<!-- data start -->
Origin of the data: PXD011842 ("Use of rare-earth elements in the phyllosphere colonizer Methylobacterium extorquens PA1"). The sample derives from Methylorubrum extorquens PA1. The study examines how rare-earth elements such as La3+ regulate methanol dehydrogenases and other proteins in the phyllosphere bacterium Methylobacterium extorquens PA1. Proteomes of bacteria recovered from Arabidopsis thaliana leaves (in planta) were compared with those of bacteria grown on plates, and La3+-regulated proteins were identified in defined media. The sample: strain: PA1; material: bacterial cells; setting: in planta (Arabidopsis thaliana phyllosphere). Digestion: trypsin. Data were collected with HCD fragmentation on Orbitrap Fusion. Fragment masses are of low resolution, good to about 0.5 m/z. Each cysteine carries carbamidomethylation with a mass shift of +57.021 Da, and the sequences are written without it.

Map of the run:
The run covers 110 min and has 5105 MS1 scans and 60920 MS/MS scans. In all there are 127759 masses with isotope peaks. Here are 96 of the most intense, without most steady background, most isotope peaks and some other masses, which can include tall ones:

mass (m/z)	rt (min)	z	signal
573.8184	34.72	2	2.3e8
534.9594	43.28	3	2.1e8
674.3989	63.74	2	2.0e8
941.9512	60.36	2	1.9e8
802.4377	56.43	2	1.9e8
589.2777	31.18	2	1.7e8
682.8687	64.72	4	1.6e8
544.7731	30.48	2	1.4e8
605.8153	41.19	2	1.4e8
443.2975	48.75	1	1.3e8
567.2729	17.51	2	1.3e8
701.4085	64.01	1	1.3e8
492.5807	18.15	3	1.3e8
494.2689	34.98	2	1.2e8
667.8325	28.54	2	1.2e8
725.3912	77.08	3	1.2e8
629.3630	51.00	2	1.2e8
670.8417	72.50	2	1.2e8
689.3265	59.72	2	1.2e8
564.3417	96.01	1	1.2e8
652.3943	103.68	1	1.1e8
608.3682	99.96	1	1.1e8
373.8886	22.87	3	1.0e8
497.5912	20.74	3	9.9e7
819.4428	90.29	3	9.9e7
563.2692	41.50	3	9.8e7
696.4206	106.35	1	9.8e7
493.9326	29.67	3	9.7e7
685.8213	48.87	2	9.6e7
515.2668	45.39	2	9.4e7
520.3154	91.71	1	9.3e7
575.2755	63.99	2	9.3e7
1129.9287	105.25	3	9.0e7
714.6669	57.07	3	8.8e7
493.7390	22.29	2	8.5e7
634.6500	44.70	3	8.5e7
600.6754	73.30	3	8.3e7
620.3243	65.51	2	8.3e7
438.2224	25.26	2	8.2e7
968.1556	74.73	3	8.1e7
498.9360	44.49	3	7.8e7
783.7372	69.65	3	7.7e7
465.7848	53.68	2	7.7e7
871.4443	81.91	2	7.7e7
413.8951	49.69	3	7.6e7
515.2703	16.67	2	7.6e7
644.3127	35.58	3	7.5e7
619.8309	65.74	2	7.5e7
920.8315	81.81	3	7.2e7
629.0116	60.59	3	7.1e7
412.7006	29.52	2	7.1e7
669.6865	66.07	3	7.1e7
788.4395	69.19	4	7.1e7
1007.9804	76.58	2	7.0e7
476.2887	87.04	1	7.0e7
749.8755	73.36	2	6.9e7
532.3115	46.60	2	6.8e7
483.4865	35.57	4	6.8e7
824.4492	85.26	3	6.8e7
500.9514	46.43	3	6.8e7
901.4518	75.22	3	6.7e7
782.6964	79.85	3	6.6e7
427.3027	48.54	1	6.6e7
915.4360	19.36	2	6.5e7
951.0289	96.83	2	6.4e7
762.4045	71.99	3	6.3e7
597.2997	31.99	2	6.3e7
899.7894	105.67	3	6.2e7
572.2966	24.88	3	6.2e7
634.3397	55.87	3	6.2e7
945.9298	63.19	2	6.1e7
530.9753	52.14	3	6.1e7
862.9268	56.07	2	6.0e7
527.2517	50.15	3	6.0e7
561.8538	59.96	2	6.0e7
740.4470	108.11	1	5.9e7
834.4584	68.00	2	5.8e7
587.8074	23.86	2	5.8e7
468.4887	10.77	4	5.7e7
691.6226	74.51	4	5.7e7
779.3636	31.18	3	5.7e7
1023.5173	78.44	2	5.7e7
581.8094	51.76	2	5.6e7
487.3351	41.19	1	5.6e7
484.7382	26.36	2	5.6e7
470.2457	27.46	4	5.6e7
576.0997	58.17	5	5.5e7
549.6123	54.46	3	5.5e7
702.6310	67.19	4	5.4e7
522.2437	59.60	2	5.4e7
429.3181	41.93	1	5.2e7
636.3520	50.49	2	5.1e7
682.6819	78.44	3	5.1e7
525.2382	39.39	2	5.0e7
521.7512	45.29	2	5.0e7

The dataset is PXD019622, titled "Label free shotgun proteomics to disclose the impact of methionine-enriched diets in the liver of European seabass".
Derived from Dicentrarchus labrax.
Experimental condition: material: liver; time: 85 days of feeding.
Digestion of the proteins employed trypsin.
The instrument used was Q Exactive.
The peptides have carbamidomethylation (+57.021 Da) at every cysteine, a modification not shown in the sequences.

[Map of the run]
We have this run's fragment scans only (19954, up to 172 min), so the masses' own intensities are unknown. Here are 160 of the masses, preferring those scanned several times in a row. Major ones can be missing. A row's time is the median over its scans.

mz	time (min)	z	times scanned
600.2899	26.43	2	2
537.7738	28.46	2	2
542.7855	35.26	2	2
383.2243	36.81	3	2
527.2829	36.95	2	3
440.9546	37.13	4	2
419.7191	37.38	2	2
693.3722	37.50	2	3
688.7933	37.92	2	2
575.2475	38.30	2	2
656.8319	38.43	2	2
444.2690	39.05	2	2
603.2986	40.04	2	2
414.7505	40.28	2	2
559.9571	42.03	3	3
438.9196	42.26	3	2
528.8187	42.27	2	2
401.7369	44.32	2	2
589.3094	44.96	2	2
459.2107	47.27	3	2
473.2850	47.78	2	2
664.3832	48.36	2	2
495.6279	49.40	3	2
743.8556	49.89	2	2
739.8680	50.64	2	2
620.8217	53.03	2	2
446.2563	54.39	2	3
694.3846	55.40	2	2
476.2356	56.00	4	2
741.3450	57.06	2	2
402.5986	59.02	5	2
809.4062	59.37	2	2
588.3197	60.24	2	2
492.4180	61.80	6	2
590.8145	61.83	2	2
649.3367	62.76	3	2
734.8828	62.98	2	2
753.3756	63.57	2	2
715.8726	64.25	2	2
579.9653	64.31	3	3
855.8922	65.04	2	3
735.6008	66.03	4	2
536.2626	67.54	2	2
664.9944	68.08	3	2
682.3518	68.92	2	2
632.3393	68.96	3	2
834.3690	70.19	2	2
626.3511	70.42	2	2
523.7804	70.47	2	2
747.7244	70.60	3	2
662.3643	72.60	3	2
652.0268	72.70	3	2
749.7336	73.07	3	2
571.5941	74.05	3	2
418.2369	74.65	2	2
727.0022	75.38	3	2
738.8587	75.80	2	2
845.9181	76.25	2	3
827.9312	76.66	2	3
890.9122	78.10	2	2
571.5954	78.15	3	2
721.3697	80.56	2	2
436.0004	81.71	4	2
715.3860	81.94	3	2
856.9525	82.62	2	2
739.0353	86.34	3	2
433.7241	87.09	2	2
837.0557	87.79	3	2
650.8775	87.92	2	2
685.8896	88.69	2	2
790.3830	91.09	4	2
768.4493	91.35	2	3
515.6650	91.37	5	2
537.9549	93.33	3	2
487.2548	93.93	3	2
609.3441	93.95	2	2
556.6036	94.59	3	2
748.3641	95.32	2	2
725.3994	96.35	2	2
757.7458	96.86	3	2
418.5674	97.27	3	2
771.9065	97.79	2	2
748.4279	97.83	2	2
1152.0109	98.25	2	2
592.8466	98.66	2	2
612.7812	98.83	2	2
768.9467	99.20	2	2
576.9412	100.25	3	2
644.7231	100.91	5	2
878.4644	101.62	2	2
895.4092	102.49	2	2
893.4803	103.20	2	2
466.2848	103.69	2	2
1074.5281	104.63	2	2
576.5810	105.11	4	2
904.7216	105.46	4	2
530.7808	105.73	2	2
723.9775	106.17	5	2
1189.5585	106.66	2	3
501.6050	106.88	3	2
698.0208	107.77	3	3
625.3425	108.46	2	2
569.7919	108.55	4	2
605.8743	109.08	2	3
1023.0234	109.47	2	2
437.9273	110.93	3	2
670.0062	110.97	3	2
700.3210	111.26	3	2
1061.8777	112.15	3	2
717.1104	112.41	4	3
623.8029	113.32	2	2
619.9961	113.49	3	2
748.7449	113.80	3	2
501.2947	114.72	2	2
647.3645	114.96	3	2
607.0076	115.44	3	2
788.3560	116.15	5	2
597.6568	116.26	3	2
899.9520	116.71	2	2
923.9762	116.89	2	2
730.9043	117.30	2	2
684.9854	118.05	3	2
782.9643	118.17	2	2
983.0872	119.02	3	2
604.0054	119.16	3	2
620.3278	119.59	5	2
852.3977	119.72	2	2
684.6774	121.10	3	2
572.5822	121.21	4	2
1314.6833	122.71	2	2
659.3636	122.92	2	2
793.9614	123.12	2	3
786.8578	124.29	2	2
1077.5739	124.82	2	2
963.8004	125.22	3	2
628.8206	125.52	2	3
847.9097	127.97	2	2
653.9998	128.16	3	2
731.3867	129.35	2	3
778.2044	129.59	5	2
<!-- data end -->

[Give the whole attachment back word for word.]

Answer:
Origin of the data: PXD011842 ("Use of rare-earth elements in the phyllosphere colonizer Methylobacterium extorquens PA1"). The sample derives from Methylorubrum extorquens PA1. The study examines how rare-earth elements such as La3+ regulate methanol dehydrogenases and other proteins in the phyllosphere bacterium Methylobacterium extorquens PA1. Proteomes of bacteria recovered from Arabidopsis thaliana leaves (in planta) were compared with those of bacteria grown on plates, and La3+-regulated proteins were identified in defined media. The sample: strain: PA1; material: bacterial cells; setting: in planta (Arabidopsis thaliana phyllosphere). Digestion: trypsin. Data were collected with HCD fragmentation on Orbitrap Fusion. Fragment masses are of low resolution, good to about 0.5 m/z. Each cysteine carries carbamidomethylation with a mass shift of +57.021 Da, and the sequences are written without it.

Map of the run:
The run covers 110 min and has 5105 MS1 scans and 60920 MS/MS scans. In all there are 127759 masses with isotope peaks. Here are 96 of the most intense, without most steady background, most isotope peaks and some other masses, which can include tall ones:

mass (m/z)	rt (min)	z	signal
573.8184	34.72	2	2.3e8
534.9594	43.28	3	2.1e8
674.3989	63.74	2	2.0e8
941.9512	60.36	2	1.9e8
802.4377	56.43	2	1.9e8
589.2777	31.18	2	1.7e8
682.8687	64.72	4	1.6e8
544.7731	30.48	2	1.4e8
605.8153	41.19	2	1.4e8
443.2975	48.75	1	1.3e8
567.2729	17.51	2	1.3e8
701.4085	64.01	1	1.3e8
492.5807	18.15	3	1.3e8
494.2689	34.98	2	1.2e8
667.8325	28.54	2	1.2e8
725.3912	77.08	3	1.2e8
629.3630	51.00	2	1.2e8
670.8417	72.50	2	1.2e8
689.3265	59.72	2	1.2e8
564.3417	96.01	1	1.2e8
652.3943	103.68	1	1.1e8
608.3682	99.96	1	1.1e8
373.8886	22.87	3	1.0e8
497.5912	20.74	3	9.9e7
819.4428	90.29	3	9.9e7
563.2692	41.50	3	9.8e7
696.4206	106.35	1	9.8e7
493.9326	29.67	3	9.7e7
685.8213	48.87	2	9.6e7
515.2668	45.39	2	9.4e7
520.3154	91.71	1	9.3e7
575.2755	63.99	2	9.3e7
1129.9287	105.25	3	9.0e7
714.6669	57.07	3	8.8e7
493.7390	22.29	2	8.5e7
634.6500	44.70	3	8.5e7
600.6754	73.30	3	8.3e7
620.3243	65.51	2	8.3e7
438.2224	25.26	2	8.2e7
968.1556	74.73	3	8.1e7
498.9360	44.49	3	7.8e7
783.7372	69.65	3	7.7e7
465.7848	53.68	2	7.7e7
871.4443	81.91	2	7.7e7
413.8951	49.69	3	7.6e7
515.2703	16.67	2	7.6e7
644.3127	35.58	3	7.5e7
619.8309	65.74	2	7.5e7
920.8315	81.81	3	7.2e7
629.0116	60.59	3	7.1e7
412.7006	29.52	2	7.1e7
669.6865	66.07	3	7.1e7
788.4395	69.19	4	7.1e7
1007.9804	76.58	2	7.0e7
476.2887	87.04	1	7.0e7
749.8755	73.36	2	6.9e7
532.3115	46.60	2	6.8e7
483.4865	35.57	4	6.8e7
824.4492	85.26	3	6.8e7
500.9514	46.43	3	6.8e7
901.4518	75.22	3	6.7e7
782.6964	79.85	3	6.6e7
427.3027	48.54	1	6.6e7
915.4360	19.36	2	6.5e7
951.0289	96.83	2	6.4e7
762.4045	71.99	3	6.3e7
597.2997	31.99	2	6.3e7
899.7894	105.67	3	6.2e7
572.2966	24.88	3	6.2e7
634.3397	55.87	3	6.2e7
945.9298	63.19	2	6.1e7
530.9753	52.14	3	6.1e7
862.9268	56.07	2	6.0e7
527.2517	50.15	3	6.0e7
561.8538	59.96	2	6.0e7
740.4470	108.11	1	5.9e7
834.4584	68.00	2	5.8e7
587.8074	23.86	2	5.8e7
468.4887	10.77	4	5.7e7
691.6226	74.51	4	5.7e7
779.3636	31.18	3	5.7e7
1023.5173	78.44	2	5.7e7
581.8094	51.76	2	5.6e7
487.3351	41.19	1	5.6e7
484.7382	26.36	2	5.6e7
470.2457	27.46	4	5.6e7
576.0997	58.17	5	5.5e7
549.6123	54.46	3	5.5e7
702.6310	67.19	4	5.4e7
522.2437	59.60	2	5.4e7
429.3181	41.93	1	5.2e7
636.3520	50.49	2	5.1e7
682.6819	78.44	3	5.1e7
525.2382	39.39	2	5.0e7
521.7512	45.29	2	5.0e7

The dataset is PXD019622, titled "Label free shotgun proteomics to disclose the impact of methionine-enriched diets in the liver of European seabass".
Derived from Dicentrarchus labrax.
Experimental condition: material: liver; time: 85 days of feeding.
Digestion of the proteins employed trypsin.
The instrument used was Q Exactive.
The peptides have carbamidomethylation (+57.021 Da) at every cysteine, a modification not shown in the sequences.

[Map of the run]
We have this run's fragment scans only (19954, up to 172 min), so the masses' own intensities are unknown. Here are 160 of the masses, preferring those scanned several times in a row. Major ones can be missing. A row's time is the median over its scans.

mz	time (min)	z	times scanned
600.2899	26.43	2	2
537.7738	28.46	2	2
542.7855	35.26	2	2
383.2243	36.81	3	2
527.2829	36.95	2	3
440.9546	37.13	4	2
419.7191	37.38	2	2
693.3722	37.50	2	3
688.7933	37.92	2	2
575.2475	38.30	2	2
656.8319	38.43	2	2
444.2690	39.05	2	2
603.2986	40.04	2	2
414.7505	40.28	2	2
559.9571	42.03	3	3
438.9196	42.26	3	2
528.8187	42.27	2	2
401.7369	44.32	2	2
589.3094	44.96	2	2
459.2107	47.27	3	2
473.2850	47.78	2	2
664.3832	48.36	2	2
495.6279	49.40	3	2
743.8556	49.89	2	2
739.8680	50.64	2	2
620.8217	53.03	2	2
446.2563	54.39	2	3
694.3846	55.40	2	2
476.2356	56.00	4	2
741.3450	57.06	2	2
402.5986	59.02	5	2
809.4062	59.37	2	2
588.3197	60.24	2	2
492.4180	61.80	6	2
590.8145	61.83	2	2
649.3367	62.76	3	2
734.8828	62.98	2	2
753.3756	63.57	2	2
715.8726	64.25	2	2
579.9653	64.31	3	3
855.8922	65.04	2	3
735.6008	66.03	4	2
536.2626	67.54	2	2
664.9944	68.08	3	2
682.3518	68.92	2	2
632.3393	68.96	3	2
834.3690	70.19	2	2
626.3511	70.42	2	2
523.7804	70.47	2	2
747.7244	70.60	3	2
662.3643	72.60	3	2
652.0268	72.70	3	2
749.7336	73.07	3	2
571.5941	74.05	3	2
418.2369	74.65	2	2
727.0022	75.38	3	2
738.8587	75.80	2	2
845.9181	76.25	2	3
827.9312	76.66	2	3
890.9122	78.10	2	2
571.5954	78.15	3	2
721.3697	80.56	2	2
436.0004	81.71	4	2
715.3860	81.94	3	2
856.9525	82.62	2	2
739.0353	86.34	3	2
433.7241	87.09	2	2
837.0557	87.79	3	2
650.8775	87.92	2	2
685.8896	88.69	2	2
790.3830	91.09	4	2
768.4493	91.35	2	3
515.6650	91.37	5	2
537.9549	93.33	3	2
487.2548	93.93	3	2
609.3441	93.95	2	2
556.6036	94.59	3	2
748.3641	95.32	2	2
725.3994	96.35	2	2
757.7458	96.86	3	2
418.5674	97.27	3	2
771.9065	97.79	2	2
748.4279	97.83	2	2
1152.0109	98.25	2	2
592.8466	98.66	2	2
612.7812	98.83	2	2
768.9467	99.20	2	2
576.9412	100.25	3	2
644.7231	100.91	5	2
878.4644	101.62	2	2
895.4092	102.49	2	2
893.4803	103.20	2	2
466.2848	103.69	2	2
1074.5281	104.63	2	2
576.5810	105.11	4	2
904.7216	105.46	4	2
530.7808	105.73	2	2
723.9775	106.17	5	2
1189.5585	106.66	2	3
501.6050	106.88	3	2
698.0208	107.77	3	3
625.3425	108.46	2	2
569.7919	108.55	4	2
605.8743	109.08	2	3
1023.0234	109.47	2	2
437.9273	110.93	3	2
670.0062	110.97	3	2
700.3210	111.26	3	2
1061.8777	112.15	3	2
717.1104	112.41	4	3
623.8029	113.32	2	2
619.9961	113.49	3	2
748.7449	113.80	3	2
501.2947	114.72	2	2
647.3645	114.96	3	2
607.0076	115.44	3	2
788.3560	116.15	5	2
597.6568	116.26	3	2
899.9520	116.71	2	2
923.9762	116.89	2	2
730.9043	117.30	2	2
684.9854	118.05	3	2
782.9643	118.17	2	2
983.0872	119.02	3	2
604.0054	119.16	3	2
620.3278	119.59	5	2
852.3977	119.72	2	2
684.6774	121.10	3	2
572.5822	121.21	4	2
1314.6833	122.71	2	2
659.3636	122.92	2	2
793.9614	123.12	2	3
786.8578	124.29	2	2
1077.5739	124.82	2	2
963.8004	125.22	3	2
628.8206	125.52	2	3
847.9097	127.97	2	2
653.9998	128.16	3	2
731.3867	129.35	2	3
778.2044	129.59	5	2